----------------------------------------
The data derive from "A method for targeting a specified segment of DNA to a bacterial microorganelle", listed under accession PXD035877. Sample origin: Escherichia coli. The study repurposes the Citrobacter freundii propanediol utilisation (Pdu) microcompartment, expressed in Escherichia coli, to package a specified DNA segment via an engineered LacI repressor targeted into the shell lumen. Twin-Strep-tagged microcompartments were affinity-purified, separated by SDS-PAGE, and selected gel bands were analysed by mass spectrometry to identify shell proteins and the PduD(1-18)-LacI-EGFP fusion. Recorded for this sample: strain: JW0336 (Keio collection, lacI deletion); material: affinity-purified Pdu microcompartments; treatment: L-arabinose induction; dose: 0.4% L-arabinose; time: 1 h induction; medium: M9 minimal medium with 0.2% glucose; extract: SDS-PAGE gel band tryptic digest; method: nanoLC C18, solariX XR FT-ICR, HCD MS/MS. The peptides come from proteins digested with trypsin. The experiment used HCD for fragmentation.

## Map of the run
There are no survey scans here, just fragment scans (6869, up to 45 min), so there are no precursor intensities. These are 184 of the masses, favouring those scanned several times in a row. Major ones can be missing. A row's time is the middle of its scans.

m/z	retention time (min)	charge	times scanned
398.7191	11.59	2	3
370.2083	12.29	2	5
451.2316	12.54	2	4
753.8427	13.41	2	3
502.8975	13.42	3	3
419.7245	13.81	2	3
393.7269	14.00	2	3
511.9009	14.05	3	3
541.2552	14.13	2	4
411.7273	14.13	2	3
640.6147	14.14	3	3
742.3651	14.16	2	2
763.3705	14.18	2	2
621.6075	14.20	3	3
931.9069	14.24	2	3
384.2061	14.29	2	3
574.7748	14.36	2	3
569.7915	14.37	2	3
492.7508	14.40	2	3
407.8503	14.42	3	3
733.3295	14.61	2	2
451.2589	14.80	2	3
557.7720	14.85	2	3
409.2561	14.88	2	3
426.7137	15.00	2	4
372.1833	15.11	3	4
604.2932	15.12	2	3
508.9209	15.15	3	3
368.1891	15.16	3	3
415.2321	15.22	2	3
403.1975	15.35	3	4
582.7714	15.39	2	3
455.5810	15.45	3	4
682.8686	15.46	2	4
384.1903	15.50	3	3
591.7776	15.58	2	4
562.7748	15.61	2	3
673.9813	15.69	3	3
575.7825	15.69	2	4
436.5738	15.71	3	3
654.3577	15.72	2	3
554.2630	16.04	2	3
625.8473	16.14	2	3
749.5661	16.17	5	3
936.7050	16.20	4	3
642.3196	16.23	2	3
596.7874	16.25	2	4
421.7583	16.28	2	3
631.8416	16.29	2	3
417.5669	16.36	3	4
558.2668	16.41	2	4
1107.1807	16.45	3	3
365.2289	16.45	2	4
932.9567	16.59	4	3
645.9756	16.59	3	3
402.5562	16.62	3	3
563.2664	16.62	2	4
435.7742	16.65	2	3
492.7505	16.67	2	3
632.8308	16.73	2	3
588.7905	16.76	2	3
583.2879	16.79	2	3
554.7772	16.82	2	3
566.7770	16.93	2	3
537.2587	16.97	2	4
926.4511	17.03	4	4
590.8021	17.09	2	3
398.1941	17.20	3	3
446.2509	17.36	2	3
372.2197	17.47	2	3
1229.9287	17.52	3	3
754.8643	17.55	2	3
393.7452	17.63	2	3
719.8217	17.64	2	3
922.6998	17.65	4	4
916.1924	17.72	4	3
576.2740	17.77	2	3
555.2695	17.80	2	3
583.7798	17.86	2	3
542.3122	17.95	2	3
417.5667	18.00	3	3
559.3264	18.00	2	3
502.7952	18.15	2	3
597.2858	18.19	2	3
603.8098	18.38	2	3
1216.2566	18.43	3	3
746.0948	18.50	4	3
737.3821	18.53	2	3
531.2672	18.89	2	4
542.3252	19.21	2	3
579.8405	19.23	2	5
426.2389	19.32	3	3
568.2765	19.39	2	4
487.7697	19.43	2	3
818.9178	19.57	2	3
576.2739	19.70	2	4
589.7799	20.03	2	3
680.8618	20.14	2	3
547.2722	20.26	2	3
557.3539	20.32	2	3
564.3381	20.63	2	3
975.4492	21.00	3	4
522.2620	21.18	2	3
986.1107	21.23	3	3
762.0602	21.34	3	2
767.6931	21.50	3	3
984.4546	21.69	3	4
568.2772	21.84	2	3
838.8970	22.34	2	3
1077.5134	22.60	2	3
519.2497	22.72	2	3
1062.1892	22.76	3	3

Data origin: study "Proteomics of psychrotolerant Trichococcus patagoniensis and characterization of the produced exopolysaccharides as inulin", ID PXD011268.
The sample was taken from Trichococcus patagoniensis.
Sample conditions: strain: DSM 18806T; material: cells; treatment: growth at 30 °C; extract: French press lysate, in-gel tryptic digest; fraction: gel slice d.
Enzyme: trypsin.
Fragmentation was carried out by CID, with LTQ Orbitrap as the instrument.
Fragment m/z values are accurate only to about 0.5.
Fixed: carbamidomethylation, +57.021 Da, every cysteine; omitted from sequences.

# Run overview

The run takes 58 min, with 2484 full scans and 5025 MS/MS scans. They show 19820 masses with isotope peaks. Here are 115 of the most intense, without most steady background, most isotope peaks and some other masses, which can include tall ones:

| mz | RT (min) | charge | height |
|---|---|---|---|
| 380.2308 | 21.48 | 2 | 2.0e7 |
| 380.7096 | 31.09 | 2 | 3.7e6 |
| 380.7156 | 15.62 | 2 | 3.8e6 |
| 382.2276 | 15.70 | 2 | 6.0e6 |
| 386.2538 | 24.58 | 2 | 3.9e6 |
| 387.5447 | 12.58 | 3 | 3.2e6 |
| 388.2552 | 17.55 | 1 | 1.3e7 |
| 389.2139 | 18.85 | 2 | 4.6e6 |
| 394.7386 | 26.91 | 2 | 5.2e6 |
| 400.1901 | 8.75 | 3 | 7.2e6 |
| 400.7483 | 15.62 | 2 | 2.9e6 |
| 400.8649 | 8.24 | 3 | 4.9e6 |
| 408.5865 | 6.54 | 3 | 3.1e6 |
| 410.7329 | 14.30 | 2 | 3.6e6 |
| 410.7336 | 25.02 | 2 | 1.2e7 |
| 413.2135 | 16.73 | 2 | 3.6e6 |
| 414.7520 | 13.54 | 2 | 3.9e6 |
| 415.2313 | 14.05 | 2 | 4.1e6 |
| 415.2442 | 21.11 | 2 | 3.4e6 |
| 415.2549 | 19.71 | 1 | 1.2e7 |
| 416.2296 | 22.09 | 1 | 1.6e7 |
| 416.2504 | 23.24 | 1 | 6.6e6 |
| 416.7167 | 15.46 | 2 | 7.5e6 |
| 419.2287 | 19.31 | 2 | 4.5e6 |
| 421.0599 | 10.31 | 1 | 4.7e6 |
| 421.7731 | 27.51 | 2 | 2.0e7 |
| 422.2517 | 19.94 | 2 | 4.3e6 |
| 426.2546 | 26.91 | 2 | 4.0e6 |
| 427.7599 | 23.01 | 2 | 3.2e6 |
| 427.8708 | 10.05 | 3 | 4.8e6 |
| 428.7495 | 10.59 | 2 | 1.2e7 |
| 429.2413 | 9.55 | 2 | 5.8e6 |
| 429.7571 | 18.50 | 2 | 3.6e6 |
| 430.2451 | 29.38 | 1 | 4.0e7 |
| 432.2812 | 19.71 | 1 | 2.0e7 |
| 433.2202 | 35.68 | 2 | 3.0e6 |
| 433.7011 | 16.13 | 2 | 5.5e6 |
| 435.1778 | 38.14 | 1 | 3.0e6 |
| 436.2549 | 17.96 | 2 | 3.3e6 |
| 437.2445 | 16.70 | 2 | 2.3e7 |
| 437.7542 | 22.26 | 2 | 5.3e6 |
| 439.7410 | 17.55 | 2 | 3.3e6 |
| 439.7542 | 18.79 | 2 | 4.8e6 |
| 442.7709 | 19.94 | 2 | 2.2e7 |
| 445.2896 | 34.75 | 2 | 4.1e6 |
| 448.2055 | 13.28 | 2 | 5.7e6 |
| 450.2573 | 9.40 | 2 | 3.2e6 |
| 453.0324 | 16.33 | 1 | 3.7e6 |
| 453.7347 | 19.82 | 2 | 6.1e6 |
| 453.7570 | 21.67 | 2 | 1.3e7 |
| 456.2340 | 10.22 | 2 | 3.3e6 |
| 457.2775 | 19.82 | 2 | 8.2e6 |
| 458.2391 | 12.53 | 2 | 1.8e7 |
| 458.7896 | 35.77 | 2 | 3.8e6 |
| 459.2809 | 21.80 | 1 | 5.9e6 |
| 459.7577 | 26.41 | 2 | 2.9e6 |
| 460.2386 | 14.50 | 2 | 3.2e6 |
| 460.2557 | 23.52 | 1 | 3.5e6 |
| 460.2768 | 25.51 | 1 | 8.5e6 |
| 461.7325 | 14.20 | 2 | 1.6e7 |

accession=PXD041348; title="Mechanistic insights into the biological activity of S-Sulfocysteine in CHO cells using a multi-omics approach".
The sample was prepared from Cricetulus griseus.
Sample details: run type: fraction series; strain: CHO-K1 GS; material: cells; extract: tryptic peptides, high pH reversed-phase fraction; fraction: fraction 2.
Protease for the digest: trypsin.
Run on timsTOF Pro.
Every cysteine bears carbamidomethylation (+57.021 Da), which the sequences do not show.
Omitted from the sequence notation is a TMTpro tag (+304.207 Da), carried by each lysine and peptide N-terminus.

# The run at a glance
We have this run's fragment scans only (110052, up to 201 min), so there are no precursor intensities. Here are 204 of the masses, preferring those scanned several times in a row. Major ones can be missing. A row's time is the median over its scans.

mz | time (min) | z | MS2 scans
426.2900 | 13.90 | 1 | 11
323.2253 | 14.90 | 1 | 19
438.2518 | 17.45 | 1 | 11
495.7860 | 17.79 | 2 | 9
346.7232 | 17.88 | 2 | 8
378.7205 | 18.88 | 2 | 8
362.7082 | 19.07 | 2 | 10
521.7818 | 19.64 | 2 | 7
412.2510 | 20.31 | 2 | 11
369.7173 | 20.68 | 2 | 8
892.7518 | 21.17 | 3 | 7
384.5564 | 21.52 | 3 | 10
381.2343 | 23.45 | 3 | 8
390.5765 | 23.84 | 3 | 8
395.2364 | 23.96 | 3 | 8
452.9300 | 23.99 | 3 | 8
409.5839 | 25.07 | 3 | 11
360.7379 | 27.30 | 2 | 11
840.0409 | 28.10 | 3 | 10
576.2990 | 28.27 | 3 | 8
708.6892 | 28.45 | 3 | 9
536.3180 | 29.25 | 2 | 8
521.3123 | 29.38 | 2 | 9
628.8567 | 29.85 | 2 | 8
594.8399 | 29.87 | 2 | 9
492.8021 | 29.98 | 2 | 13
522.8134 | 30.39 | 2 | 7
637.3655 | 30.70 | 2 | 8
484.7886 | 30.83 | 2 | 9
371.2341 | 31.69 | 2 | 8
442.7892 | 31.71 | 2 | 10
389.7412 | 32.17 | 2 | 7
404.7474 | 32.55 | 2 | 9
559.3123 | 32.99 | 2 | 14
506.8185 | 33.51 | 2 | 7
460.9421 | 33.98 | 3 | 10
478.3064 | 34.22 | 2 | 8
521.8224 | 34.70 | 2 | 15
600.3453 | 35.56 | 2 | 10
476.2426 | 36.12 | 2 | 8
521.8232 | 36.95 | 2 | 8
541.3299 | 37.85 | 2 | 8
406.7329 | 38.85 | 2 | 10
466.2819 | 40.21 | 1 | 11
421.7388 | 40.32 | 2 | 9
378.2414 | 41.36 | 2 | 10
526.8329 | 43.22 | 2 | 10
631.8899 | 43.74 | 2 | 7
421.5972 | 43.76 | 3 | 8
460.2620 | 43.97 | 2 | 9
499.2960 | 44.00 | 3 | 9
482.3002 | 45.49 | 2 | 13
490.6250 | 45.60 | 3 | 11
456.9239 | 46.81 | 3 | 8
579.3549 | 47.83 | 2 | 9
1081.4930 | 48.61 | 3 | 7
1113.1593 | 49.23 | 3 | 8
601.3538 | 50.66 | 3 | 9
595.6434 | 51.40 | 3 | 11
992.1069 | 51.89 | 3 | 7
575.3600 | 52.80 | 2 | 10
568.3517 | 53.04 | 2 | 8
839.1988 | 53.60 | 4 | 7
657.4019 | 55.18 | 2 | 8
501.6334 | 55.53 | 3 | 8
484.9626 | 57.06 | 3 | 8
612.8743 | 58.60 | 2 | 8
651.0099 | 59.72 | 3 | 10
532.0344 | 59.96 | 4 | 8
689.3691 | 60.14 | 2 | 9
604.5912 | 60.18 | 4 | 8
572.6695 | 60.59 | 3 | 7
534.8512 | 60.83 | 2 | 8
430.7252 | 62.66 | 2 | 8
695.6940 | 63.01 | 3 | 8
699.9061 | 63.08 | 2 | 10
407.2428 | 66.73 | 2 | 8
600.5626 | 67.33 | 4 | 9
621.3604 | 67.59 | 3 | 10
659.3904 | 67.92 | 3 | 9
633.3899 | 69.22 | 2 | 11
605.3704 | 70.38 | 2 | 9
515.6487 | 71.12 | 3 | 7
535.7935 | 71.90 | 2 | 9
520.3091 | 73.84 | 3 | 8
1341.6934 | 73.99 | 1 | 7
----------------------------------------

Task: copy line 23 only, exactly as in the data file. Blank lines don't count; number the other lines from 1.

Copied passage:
492.7508	14.40	2	3